There are three reasons for pointing this out. The first is to suggest that talk of stagflation is just nonsense. That is especially the case when pay rises are way below inflation, and we’re facing a cost of living crisis because of a shortage of income right now and not demand-pull inflation because of excess wage rises at present.

Second, if inflation reverses without assistance much of the supposed role of supposedly independent central banks disappears.

Third, the focus of policy during periods of inflation should not then be on tackling the inflation. That will sort itself out simply because the panic buying, or market failings that give rise to it, will always be resolved by the the creation of a ‘new normal’ in which sanity is restored.

Fourth, instead the focus of policy during a period of inflation should be to:

a) make sure people survive it i.e. to protect the vulnerable who might otherwise suffer as a result of their loss of purchasing power (which should be the priority now);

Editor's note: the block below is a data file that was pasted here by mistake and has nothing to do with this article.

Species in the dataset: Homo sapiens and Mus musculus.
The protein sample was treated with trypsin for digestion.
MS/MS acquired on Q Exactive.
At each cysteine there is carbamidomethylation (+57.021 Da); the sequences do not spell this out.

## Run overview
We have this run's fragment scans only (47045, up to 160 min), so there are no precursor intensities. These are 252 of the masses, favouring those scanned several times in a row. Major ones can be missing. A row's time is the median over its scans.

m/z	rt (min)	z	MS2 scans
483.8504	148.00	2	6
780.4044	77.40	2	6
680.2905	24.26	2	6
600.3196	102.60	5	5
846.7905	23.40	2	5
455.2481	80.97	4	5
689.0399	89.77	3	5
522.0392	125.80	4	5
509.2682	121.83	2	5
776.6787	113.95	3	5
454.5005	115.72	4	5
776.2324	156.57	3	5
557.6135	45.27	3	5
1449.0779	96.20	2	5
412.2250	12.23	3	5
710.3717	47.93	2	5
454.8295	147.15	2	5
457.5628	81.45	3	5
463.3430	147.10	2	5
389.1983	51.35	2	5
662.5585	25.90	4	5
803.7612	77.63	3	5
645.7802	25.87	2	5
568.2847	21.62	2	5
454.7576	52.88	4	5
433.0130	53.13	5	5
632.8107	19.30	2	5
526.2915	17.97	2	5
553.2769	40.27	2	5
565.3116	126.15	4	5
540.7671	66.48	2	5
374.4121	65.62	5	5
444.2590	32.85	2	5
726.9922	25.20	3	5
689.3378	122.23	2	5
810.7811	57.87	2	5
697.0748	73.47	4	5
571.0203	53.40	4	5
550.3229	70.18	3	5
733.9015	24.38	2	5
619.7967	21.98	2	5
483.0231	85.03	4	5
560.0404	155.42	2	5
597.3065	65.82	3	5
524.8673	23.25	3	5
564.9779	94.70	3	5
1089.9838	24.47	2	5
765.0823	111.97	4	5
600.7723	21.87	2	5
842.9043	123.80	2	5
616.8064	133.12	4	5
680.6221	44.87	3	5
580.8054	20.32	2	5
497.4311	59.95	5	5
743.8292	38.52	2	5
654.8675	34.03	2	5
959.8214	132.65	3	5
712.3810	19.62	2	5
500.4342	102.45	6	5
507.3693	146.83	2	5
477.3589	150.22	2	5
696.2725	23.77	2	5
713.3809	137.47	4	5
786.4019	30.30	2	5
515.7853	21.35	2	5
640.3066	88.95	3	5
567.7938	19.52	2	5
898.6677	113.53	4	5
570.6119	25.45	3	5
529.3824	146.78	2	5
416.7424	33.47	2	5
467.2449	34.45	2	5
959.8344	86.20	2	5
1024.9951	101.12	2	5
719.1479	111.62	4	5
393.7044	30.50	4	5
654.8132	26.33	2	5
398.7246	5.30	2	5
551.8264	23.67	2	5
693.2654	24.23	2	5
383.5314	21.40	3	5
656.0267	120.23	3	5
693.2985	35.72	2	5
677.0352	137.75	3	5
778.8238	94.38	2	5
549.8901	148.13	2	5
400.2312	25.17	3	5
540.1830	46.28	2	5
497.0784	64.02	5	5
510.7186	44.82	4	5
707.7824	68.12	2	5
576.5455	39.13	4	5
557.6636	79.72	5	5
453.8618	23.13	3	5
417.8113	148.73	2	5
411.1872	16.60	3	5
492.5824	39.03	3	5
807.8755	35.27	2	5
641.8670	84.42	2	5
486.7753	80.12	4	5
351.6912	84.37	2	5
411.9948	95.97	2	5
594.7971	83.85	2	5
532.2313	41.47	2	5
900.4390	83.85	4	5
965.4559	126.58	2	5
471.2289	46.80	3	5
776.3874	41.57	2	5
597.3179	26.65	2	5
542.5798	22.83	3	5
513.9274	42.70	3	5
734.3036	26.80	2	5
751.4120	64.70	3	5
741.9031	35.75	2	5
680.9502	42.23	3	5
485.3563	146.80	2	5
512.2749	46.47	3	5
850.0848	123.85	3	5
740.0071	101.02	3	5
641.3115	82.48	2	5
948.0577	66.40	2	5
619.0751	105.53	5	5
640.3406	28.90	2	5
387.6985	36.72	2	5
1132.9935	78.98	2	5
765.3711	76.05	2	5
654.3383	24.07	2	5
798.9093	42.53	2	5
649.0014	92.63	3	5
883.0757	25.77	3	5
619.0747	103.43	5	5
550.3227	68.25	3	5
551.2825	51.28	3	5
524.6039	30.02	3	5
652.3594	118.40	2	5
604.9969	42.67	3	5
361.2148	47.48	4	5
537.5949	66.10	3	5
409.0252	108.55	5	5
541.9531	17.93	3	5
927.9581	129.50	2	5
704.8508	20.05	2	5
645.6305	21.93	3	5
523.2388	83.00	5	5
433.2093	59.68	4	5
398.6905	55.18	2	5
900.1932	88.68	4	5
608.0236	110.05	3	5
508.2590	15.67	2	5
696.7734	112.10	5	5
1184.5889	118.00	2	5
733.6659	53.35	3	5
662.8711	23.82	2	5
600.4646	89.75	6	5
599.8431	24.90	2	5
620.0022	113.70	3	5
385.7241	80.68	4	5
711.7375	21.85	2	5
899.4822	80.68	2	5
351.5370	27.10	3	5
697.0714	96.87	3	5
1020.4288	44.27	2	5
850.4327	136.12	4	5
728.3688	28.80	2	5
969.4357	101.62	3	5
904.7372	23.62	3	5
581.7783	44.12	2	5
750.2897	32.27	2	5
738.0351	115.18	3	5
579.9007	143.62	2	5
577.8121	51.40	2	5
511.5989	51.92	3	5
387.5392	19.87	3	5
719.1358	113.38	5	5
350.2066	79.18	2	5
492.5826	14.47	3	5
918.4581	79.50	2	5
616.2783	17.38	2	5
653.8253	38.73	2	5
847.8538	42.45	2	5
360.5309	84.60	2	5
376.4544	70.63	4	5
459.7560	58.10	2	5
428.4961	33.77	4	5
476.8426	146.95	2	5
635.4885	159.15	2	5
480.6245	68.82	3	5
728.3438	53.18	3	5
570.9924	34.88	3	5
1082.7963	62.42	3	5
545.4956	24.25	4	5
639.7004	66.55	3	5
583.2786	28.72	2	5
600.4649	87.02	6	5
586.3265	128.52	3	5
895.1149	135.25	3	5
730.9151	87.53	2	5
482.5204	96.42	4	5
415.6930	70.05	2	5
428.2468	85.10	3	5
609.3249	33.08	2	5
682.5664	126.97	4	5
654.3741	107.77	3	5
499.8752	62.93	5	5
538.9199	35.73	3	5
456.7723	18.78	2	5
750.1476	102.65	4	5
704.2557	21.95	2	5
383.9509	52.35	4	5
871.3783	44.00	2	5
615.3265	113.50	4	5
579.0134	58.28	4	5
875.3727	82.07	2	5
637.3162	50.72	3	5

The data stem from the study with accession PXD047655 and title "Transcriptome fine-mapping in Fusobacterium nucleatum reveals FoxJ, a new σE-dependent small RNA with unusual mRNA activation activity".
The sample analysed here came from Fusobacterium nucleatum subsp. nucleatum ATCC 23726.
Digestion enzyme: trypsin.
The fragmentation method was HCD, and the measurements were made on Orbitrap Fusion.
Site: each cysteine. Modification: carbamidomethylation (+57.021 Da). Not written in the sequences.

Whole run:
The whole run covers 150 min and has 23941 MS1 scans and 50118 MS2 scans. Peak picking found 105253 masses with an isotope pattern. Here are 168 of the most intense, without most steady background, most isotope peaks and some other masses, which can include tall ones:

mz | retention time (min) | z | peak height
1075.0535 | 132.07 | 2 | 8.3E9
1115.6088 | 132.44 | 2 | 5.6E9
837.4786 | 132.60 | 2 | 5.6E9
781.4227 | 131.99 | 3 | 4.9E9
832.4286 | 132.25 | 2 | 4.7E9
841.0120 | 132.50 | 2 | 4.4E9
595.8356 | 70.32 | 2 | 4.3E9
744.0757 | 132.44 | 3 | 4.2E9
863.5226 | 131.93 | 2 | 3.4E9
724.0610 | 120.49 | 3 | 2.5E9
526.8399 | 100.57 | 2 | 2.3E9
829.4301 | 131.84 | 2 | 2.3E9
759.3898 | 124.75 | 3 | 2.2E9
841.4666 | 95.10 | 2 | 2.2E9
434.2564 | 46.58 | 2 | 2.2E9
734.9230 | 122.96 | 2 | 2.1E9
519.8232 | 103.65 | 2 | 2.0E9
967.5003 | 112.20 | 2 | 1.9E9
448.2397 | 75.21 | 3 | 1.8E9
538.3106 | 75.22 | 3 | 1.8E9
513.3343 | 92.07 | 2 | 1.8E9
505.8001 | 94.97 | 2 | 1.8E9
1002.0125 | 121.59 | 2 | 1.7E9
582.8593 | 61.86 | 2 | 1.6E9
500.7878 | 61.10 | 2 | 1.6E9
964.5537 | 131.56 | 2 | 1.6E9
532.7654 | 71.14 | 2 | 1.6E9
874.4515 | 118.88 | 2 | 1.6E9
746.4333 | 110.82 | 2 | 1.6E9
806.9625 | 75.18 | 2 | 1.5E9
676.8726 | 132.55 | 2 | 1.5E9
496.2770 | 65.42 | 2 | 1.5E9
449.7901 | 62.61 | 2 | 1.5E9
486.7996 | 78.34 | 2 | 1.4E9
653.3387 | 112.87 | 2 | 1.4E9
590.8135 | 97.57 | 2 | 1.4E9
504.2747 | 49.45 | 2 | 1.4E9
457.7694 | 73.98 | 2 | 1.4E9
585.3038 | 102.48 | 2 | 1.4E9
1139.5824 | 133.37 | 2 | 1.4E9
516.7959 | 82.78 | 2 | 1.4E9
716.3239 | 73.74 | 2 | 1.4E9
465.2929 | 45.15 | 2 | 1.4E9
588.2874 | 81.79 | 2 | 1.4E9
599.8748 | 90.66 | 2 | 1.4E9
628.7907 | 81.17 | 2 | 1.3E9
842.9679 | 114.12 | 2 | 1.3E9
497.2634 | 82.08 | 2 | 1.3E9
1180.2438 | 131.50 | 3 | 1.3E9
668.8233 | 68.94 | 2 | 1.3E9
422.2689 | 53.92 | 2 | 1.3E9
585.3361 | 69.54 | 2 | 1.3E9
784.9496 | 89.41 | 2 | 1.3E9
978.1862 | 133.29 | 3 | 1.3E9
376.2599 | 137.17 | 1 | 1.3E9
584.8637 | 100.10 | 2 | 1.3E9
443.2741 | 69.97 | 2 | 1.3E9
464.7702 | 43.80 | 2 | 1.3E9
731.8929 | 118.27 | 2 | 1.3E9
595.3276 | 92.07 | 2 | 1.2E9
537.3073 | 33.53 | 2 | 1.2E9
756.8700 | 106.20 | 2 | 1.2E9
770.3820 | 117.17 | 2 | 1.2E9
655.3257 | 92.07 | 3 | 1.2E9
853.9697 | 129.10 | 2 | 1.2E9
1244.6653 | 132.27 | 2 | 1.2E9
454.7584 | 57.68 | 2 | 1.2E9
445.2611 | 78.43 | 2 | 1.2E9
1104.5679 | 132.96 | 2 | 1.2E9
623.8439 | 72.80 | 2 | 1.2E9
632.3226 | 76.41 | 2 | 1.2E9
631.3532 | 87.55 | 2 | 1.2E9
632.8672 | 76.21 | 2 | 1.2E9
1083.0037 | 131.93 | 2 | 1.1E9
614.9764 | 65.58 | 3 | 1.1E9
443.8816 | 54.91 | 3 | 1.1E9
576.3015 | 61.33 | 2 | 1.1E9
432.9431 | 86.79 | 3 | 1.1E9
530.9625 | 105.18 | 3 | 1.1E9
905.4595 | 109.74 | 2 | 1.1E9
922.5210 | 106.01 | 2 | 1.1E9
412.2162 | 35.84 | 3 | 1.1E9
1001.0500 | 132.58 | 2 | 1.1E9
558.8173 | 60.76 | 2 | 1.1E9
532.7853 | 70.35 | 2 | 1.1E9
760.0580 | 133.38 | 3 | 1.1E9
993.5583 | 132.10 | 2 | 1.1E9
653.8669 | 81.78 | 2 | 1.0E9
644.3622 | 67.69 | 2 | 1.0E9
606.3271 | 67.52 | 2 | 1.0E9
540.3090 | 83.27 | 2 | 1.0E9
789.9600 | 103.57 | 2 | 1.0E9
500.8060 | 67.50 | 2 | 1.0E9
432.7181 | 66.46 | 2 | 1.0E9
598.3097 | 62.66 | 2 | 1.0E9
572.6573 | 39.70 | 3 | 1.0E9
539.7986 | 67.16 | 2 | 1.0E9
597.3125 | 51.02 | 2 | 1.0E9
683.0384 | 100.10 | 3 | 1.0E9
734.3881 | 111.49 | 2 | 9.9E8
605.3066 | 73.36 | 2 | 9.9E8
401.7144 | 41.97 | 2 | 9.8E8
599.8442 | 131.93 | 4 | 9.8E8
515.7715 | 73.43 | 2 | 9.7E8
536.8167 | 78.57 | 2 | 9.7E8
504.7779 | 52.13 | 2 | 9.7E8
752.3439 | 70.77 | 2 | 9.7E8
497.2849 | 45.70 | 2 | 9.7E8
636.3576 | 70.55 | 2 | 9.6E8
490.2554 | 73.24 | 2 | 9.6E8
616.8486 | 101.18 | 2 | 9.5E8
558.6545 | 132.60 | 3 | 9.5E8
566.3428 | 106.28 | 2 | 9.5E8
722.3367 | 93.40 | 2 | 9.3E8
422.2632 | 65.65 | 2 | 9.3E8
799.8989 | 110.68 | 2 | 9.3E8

b) to prevent the risk of recession because of the loss of that purchasing power creating short term liquidity issues for businesses that cannot see a way through to the other side of the inflationary period as a result, with a resulting loss of wellbeing for all involved. This is especially important right now because unless it happens the current pressure on spending p0wer is going to spillover very quickly into serious unemployment;

c) to address the systemic issues giving rise to the political, economic or social failure that resulted in the inflation. So, in our case:

  • address Brexit;
  • continue measures to tackle the impact of Covid on society;
  • tackle the causes of war in Ukraine;
  • address the vulnerability in supply chains;
  • reform energy supply and make it more sustainable, and